7
\$\begingroup\$

Many of the schematics I've seen in reference schematics use an the symbol of an inductor as the symbol for a ferrite bead (makes sense).

But I've also seen other variants of it as well. I don't have the IEEE 315 document, but I know that there are somethings that we do in North America that isn't exactly IEEE standards.

enter image description here

Bonus question: Is there a document or source that lists North American standard symbols ?

\$\endgroup\$
  • 8
    \$\begingroup\$ The great thing about standards is that there are so many to choose from. [mandatory xkcd] \$\endgroup\$ – The Photon Jun 3 '15 at 2:47
  • 1
    \$\begingroup\$ To make things more confusing, quite a few people draw a ferrite core inductor for a ferrite bead in schematics. \$\endgroup\$ – Nick Alexeev Jun 3 '15 at 3:21
  • 1
    \$\begingroup\$ @Nick Alexeev: Which is perfectly reasonable because a ferrite bead with a wire going through its hole is nothing else but a toroidal ferrite core inductor with one turn. \$\endgroup\$ – Curd Jun 27 '16 at 7:47
  • 2
    \$\begingroup\$ @Curd It's partially reasonable to draw a ferrite bead as a inductor, but not perfectly reasonable. At low frequencies, a ferrite bead operates as an inductor. At high frequencies, however, a ferrite bead operates as a frequency-dependent resistor because its ferrite core is lossy - intentionally. Here's a good article on the subject: Ferrite beads demystified. \$\endgroup\$ – Nick Alexeev Jun 27 '16 at 13:39
  • 1
    \$\begingroup\$ @Nick Alexeev: ...and the same is true (more or less) for any real inductor. I understand, tough, what you are saying: in a ferrite bead it is intentionally, in other inductors it is not. \$\endgroup\$ – Curd Jun 27 '16 at 14:28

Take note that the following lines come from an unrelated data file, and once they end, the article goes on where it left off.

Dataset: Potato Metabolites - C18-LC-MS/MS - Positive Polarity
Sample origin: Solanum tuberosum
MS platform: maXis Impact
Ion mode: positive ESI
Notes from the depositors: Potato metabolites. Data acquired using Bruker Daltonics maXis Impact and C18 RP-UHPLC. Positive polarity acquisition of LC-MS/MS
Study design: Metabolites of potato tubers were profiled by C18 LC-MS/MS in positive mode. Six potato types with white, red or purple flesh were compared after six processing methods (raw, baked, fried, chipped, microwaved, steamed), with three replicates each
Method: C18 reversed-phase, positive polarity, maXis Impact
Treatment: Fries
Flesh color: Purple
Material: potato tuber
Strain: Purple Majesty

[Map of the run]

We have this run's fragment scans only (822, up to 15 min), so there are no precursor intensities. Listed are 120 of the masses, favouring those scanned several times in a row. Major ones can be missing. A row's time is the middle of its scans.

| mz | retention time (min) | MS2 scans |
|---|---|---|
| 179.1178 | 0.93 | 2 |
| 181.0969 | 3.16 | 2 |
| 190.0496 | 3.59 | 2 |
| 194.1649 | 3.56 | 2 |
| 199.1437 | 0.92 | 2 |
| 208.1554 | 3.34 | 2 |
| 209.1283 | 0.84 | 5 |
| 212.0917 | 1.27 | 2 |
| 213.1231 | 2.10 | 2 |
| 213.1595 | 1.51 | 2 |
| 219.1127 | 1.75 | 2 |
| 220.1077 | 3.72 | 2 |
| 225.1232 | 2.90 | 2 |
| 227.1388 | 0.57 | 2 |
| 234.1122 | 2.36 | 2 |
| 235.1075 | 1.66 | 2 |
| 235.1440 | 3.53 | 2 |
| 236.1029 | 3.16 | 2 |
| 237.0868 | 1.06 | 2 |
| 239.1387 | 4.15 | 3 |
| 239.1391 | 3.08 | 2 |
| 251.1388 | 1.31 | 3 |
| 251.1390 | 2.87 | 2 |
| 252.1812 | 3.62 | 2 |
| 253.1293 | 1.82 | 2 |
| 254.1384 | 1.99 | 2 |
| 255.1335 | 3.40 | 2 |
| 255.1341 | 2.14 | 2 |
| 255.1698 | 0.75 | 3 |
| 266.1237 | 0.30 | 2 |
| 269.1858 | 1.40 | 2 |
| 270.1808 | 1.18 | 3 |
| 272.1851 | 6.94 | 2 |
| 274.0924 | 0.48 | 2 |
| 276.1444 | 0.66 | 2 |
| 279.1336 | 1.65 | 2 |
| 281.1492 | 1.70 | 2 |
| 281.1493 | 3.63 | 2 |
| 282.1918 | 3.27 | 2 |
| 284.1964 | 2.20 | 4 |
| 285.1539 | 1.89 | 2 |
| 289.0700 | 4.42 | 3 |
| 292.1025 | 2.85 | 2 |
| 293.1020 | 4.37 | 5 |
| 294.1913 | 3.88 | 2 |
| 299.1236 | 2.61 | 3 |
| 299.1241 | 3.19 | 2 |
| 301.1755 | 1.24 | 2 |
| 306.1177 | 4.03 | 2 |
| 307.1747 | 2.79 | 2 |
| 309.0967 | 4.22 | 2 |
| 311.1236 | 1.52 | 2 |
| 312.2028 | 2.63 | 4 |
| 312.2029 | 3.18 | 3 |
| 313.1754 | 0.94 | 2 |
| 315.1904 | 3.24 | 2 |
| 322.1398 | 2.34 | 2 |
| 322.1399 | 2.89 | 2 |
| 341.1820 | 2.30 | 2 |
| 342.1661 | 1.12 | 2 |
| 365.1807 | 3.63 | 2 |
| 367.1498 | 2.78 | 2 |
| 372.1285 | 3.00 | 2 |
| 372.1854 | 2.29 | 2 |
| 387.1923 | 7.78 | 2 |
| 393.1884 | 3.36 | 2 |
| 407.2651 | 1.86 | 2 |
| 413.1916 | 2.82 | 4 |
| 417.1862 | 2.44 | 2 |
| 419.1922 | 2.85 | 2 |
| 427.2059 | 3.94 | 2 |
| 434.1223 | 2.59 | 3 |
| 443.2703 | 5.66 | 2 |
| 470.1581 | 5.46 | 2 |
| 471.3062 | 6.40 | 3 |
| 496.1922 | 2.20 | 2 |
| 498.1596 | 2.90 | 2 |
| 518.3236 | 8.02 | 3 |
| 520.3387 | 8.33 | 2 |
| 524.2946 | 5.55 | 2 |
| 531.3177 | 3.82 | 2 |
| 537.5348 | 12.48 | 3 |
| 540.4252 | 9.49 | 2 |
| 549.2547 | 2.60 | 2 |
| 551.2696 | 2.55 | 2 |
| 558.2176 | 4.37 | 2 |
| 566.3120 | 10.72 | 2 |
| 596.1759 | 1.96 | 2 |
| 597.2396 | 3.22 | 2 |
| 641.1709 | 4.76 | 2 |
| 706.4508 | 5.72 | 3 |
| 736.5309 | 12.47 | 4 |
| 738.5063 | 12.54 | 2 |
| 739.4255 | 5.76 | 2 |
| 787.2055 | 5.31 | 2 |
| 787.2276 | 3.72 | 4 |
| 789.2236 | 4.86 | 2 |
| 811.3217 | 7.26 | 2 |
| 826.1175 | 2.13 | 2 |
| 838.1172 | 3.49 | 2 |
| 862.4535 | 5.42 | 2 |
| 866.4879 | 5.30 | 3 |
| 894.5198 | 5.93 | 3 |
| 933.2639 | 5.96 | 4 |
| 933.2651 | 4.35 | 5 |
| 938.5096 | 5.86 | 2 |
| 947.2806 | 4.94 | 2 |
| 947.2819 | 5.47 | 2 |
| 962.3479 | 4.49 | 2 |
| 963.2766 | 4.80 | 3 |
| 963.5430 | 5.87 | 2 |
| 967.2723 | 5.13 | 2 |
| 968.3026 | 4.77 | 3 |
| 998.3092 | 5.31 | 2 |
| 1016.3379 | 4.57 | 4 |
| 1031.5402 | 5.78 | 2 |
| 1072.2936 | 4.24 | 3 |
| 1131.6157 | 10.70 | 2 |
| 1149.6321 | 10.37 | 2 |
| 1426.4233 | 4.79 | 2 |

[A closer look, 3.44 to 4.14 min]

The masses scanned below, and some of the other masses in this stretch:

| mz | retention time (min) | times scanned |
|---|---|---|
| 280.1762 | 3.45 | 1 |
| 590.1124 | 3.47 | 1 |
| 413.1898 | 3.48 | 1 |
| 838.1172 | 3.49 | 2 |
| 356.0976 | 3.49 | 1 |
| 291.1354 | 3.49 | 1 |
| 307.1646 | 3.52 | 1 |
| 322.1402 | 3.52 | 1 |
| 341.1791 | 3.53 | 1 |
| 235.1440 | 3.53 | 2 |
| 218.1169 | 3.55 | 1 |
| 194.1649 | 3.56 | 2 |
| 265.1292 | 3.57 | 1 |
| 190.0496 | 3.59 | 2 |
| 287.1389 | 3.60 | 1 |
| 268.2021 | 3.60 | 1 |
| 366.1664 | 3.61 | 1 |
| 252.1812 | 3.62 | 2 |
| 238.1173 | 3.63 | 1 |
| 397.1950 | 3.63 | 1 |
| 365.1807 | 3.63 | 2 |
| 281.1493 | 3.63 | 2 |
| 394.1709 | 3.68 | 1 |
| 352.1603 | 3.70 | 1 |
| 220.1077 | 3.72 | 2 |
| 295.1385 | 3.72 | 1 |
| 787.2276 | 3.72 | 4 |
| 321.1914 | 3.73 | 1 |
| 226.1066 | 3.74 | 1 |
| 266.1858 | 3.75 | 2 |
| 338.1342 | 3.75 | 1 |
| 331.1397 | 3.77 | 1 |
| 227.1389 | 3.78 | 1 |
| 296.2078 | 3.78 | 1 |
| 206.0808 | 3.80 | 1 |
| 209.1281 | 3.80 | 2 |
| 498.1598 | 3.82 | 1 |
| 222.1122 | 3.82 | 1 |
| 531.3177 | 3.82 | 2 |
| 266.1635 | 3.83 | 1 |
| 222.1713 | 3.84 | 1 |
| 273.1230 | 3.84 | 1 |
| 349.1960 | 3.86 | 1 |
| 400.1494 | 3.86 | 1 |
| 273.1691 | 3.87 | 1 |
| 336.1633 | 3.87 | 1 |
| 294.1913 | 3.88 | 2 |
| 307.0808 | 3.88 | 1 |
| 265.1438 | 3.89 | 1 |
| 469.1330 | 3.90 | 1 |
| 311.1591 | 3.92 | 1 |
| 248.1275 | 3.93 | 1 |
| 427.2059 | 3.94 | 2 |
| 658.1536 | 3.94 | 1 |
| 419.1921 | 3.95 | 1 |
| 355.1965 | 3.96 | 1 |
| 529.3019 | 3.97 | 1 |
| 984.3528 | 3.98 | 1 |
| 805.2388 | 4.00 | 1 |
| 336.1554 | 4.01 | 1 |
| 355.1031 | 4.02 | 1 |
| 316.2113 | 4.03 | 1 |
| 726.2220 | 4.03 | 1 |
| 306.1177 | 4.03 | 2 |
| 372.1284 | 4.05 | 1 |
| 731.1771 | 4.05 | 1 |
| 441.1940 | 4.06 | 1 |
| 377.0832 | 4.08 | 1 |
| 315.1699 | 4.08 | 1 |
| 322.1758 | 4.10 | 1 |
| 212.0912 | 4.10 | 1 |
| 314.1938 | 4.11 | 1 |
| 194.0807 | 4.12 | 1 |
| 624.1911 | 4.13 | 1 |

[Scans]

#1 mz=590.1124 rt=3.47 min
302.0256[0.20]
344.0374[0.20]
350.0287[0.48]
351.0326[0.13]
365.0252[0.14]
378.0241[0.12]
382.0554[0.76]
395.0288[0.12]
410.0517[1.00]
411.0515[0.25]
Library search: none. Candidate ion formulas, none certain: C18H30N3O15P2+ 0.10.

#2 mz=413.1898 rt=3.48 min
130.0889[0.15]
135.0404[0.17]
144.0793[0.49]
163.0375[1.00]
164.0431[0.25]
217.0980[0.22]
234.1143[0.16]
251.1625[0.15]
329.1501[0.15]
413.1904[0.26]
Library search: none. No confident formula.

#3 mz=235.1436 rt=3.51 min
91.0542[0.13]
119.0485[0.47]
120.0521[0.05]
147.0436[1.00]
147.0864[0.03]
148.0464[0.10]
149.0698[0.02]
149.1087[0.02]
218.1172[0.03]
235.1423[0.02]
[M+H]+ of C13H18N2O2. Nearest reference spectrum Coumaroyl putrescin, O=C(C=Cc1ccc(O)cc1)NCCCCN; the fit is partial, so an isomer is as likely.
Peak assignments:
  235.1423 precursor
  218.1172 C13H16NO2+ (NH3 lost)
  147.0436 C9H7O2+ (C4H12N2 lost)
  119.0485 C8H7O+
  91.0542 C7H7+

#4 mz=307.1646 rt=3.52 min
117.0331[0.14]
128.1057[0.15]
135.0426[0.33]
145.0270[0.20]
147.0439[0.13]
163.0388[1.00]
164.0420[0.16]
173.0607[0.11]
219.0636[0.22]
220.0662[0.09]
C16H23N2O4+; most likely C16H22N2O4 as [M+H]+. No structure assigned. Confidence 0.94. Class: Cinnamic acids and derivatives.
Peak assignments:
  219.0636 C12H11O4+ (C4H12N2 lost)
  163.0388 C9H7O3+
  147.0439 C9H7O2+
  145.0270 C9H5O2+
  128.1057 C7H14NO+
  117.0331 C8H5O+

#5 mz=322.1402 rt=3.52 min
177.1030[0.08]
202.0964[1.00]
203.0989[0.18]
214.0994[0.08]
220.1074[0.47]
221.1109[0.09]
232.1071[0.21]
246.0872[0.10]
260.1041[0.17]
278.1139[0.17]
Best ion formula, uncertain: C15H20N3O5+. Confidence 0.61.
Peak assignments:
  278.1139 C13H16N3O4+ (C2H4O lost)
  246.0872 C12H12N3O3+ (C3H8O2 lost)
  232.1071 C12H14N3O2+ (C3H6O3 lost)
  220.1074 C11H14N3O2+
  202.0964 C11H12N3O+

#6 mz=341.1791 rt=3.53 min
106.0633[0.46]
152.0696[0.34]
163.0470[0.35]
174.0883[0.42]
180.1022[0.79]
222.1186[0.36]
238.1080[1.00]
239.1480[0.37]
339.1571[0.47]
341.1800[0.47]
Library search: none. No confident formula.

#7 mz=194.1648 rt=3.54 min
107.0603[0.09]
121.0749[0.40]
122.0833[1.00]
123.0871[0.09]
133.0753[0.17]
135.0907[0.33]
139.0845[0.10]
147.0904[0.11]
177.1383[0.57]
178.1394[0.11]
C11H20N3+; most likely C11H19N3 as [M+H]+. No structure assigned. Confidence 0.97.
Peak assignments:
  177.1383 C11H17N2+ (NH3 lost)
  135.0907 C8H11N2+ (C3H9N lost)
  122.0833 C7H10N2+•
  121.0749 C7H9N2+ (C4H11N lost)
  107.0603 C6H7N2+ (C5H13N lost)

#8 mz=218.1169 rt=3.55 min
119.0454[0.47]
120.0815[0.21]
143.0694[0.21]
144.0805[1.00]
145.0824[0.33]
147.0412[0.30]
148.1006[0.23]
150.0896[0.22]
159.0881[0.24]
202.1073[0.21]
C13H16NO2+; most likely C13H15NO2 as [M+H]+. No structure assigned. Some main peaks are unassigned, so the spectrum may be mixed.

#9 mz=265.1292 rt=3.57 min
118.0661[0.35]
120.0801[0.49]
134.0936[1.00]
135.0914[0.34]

10
\$\begingroup\$

The IEEE is a US-founded organization that has brought "North American standards" to much of the rest of the world. Any non-IEEE symbols being used in North America merely demonstrate our inability to fully standardize those symbols on the continent. A copy of IEEE 315 if anyone is looking.

The alternative to IEEE is the Europe-based IEC, and I could not find any information on their preferred standard for a ferrite bead.

The person who assembled those images had no final answer either; simply put, the IEEE's is the only ferrite bead standard I was able to confirm.

\$\endgroup\$
4
\$\begingroup\$

Not sure about standards, but here's another option I ran across recently on an Atmel schematic. From the first-angle projection symbol on the schematic and other hints I would guess it to be non-North American in origin, most likely Asian.

enter image description here

This is another one (European, I think) that I have used:

enter image description here

IEEE Std 315-1975 has these (both shown in the pirated pdf linked in another answer):

enter image description here

\$\endgroup\$
1
\$\begingroup\$

The IEC 60617 symbol for a ferrite bead is shown in IEEE 315A, Clause 6.2.11 as follows:

symbol for ferrite bead

The class letter to use in a ref des is E.

\$\endgroup\$

Your Answer

By clicking “Post Your Answer”, you agree to our terms of service, privacy policy and cookie policy

Not the answer you're looking for? Browse other questions tagged or ask your own question.